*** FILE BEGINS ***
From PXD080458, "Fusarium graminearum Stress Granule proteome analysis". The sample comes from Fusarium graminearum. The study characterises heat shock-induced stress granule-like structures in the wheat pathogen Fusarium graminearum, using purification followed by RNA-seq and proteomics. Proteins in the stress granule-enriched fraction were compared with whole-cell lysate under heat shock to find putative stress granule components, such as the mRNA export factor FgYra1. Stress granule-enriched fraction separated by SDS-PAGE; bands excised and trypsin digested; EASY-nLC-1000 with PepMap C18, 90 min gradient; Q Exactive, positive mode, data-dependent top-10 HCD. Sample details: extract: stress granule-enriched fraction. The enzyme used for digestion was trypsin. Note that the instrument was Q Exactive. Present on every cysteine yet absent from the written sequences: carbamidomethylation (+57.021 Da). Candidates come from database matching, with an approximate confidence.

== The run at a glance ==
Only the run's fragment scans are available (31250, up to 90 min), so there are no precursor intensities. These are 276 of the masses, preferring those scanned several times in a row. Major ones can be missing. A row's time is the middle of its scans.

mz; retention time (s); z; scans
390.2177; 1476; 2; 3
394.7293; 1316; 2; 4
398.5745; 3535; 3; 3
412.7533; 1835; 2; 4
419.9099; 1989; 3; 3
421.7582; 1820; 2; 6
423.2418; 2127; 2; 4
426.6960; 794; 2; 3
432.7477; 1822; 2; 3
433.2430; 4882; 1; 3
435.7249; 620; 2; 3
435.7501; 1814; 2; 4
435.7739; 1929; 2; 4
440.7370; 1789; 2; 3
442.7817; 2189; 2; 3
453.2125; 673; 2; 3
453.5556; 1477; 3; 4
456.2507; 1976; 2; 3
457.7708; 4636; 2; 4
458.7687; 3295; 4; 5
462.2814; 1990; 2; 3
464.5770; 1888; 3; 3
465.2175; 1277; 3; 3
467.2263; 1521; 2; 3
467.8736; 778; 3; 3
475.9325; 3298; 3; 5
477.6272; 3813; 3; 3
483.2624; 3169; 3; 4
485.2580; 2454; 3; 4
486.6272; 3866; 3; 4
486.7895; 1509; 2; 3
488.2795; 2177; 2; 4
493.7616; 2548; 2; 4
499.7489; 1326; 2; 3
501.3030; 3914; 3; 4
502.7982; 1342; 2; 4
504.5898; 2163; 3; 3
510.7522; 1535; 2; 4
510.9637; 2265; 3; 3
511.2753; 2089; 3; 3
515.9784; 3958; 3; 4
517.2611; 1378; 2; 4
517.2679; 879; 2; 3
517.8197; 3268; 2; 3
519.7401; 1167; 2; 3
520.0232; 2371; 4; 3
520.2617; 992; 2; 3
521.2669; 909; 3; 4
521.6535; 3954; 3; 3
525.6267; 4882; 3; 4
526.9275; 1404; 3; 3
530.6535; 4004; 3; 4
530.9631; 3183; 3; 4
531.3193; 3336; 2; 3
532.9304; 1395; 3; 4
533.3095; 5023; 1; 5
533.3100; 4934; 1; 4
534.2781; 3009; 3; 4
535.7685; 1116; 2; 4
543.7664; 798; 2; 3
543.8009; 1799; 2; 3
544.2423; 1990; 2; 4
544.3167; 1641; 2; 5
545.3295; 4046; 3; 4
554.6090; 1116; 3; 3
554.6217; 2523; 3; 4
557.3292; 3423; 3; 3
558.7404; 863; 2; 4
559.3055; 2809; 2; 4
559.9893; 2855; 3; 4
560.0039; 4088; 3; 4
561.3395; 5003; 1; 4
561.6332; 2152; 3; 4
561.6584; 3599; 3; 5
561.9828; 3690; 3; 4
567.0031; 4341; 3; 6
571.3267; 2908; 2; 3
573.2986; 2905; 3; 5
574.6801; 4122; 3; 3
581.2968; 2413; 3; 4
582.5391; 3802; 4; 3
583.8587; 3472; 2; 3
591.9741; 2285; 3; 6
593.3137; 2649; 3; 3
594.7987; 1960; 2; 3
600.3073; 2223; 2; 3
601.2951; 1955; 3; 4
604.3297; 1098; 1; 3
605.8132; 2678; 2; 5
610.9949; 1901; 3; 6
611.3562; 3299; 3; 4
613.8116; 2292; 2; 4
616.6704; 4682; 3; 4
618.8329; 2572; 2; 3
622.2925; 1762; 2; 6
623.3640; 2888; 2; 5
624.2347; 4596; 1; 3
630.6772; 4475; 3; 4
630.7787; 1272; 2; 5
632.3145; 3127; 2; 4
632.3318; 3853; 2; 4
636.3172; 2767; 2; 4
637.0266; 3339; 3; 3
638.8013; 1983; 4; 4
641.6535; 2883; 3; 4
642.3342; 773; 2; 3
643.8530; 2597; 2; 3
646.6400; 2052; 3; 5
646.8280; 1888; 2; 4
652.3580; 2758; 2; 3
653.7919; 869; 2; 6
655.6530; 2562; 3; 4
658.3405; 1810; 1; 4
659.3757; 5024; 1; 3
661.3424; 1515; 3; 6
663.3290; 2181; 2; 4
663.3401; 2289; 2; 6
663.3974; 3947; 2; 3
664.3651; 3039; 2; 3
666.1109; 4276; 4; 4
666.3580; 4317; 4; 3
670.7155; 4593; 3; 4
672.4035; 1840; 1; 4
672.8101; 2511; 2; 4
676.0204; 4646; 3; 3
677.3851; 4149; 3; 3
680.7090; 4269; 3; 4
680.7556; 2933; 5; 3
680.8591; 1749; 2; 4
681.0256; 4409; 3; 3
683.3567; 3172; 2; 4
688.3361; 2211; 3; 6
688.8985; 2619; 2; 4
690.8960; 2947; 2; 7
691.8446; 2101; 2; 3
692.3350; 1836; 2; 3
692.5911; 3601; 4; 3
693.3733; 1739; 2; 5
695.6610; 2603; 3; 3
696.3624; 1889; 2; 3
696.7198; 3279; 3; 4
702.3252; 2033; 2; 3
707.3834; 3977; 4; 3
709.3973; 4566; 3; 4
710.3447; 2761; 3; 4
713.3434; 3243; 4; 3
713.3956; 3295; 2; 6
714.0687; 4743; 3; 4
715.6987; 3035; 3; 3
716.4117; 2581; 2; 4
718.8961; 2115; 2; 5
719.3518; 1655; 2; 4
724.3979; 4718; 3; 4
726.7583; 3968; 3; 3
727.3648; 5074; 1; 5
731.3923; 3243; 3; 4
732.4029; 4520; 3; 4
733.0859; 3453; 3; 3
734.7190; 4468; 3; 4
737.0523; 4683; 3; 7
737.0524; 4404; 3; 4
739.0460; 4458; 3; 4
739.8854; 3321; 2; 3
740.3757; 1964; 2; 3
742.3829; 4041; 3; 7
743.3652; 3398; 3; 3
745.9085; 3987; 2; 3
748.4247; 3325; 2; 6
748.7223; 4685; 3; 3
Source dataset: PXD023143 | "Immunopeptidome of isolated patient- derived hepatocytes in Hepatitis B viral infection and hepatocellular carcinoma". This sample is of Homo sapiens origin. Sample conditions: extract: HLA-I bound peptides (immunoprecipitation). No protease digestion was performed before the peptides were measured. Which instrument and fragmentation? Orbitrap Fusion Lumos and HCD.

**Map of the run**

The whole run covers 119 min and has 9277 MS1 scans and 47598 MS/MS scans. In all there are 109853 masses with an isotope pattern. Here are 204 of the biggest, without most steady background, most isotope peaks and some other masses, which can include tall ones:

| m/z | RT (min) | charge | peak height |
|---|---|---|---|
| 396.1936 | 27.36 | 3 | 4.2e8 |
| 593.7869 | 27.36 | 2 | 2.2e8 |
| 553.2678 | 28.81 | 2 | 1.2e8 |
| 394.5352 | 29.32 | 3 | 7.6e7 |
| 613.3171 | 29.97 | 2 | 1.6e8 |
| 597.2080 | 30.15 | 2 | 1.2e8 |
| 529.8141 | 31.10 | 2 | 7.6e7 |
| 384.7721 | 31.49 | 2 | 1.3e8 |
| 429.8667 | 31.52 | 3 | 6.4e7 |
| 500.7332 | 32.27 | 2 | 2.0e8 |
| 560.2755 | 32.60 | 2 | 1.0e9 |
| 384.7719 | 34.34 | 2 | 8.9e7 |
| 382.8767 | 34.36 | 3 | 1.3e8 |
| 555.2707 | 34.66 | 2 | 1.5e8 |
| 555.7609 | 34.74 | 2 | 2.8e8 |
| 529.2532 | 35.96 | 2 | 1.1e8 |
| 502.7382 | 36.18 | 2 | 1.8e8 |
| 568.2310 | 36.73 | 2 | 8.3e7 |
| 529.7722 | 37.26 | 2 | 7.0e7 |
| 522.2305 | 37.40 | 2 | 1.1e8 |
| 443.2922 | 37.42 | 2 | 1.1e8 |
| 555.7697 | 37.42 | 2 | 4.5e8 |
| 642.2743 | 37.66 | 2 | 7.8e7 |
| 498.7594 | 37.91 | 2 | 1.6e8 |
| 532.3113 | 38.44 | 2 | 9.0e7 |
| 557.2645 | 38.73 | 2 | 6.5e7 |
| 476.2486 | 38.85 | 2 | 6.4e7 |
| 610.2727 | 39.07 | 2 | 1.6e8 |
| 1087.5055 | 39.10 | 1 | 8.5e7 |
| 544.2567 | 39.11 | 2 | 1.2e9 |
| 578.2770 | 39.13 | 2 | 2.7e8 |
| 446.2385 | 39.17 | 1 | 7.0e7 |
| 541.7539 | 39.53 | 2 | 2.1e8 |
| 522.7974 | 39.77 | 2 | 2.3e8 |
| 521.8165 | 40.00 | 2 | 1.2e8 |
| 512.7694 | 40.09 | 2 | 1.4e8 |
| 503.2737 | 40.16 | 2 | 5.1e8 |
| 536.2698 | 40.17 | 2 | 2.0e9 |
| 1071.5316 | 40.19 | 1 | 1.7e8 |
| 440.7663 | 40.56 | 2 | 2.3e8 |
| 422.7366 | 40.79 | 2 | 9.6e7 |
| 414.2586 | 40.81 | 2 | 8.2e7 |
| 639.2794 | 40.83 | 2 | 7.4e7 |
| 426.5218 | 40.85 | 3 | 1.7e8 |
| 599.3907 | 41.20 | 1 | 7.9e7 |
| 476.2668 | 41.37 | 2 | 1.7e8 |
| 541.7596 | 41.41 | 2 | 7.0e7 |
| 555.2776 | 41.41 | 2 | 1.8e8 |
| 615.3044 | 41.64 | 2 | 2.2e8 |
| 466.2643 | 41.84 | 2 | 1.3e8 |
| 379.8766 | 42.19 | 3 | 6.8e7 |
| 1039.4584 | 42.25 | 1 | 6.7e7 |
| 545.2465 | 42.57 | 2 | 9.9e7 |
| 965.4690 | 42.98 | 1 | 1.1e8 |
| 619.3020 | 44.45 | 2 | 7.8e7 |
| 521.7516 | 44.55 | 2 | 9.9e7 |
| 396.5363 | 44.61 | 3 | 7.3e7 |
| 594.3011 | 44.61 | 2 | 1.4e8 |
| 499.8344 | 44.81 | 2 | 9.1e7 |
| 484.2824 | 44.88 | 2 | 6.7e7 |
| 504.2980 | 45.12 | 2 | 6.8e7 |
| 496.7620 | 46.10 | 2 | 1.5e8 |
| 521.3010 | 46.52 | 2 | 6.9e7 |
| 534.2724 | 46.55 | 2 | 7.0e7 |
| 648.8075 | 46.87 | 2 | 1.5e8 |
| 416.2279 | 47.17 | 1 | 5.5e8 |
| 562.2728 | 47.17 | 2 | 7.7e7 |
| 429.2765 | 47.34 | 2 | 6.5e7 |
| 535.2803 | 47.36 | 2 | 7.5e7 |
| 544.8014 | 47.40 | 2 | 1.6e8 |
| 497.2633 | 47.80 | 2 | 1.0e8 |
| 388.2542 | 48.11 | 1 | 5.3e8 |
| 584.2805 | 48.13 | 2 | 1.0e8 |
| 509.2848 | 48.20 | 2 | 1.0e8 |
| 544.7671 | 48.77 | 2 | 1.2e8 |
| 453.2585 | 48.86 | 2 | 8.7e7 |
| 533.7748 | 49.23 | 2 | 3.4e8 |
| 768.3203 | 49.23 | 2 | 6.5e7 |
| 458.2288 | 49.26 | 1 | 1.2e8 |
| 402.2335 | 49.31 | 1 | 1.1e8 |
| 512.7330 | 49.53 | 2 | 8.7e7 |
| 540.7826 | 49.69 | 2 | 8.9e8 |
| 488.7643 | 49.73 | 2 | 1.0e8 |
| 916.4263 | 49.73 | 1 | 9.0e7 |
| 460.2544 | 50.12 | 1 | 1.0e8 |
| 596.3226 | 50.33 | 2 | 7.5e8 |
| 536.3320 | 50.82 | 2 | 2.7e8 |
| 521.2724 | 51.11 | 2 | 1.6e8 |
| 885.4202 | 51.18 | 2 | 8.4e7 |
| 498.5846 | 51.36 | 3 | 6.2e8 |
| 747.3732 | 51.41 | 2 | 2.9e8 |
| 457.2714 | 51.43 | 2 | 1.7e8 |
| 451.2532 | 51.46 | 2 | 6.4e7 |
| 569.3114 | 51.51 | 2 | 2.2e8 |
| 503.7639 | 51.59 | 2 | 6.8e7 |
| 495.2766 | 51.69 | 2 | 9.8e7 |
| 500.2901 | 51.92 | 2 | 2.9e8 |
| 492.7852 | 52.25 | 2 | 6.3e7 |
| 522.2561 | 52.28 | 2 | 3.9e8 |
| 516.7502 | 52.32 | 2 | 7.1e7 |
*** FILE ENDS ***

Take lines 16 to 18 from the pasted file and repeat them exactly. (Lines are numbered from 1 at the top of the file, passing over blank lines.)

435.7501; 1814; 2; 4
435.7739; 1929; 2; 4
440.7370; 1789; 2; 3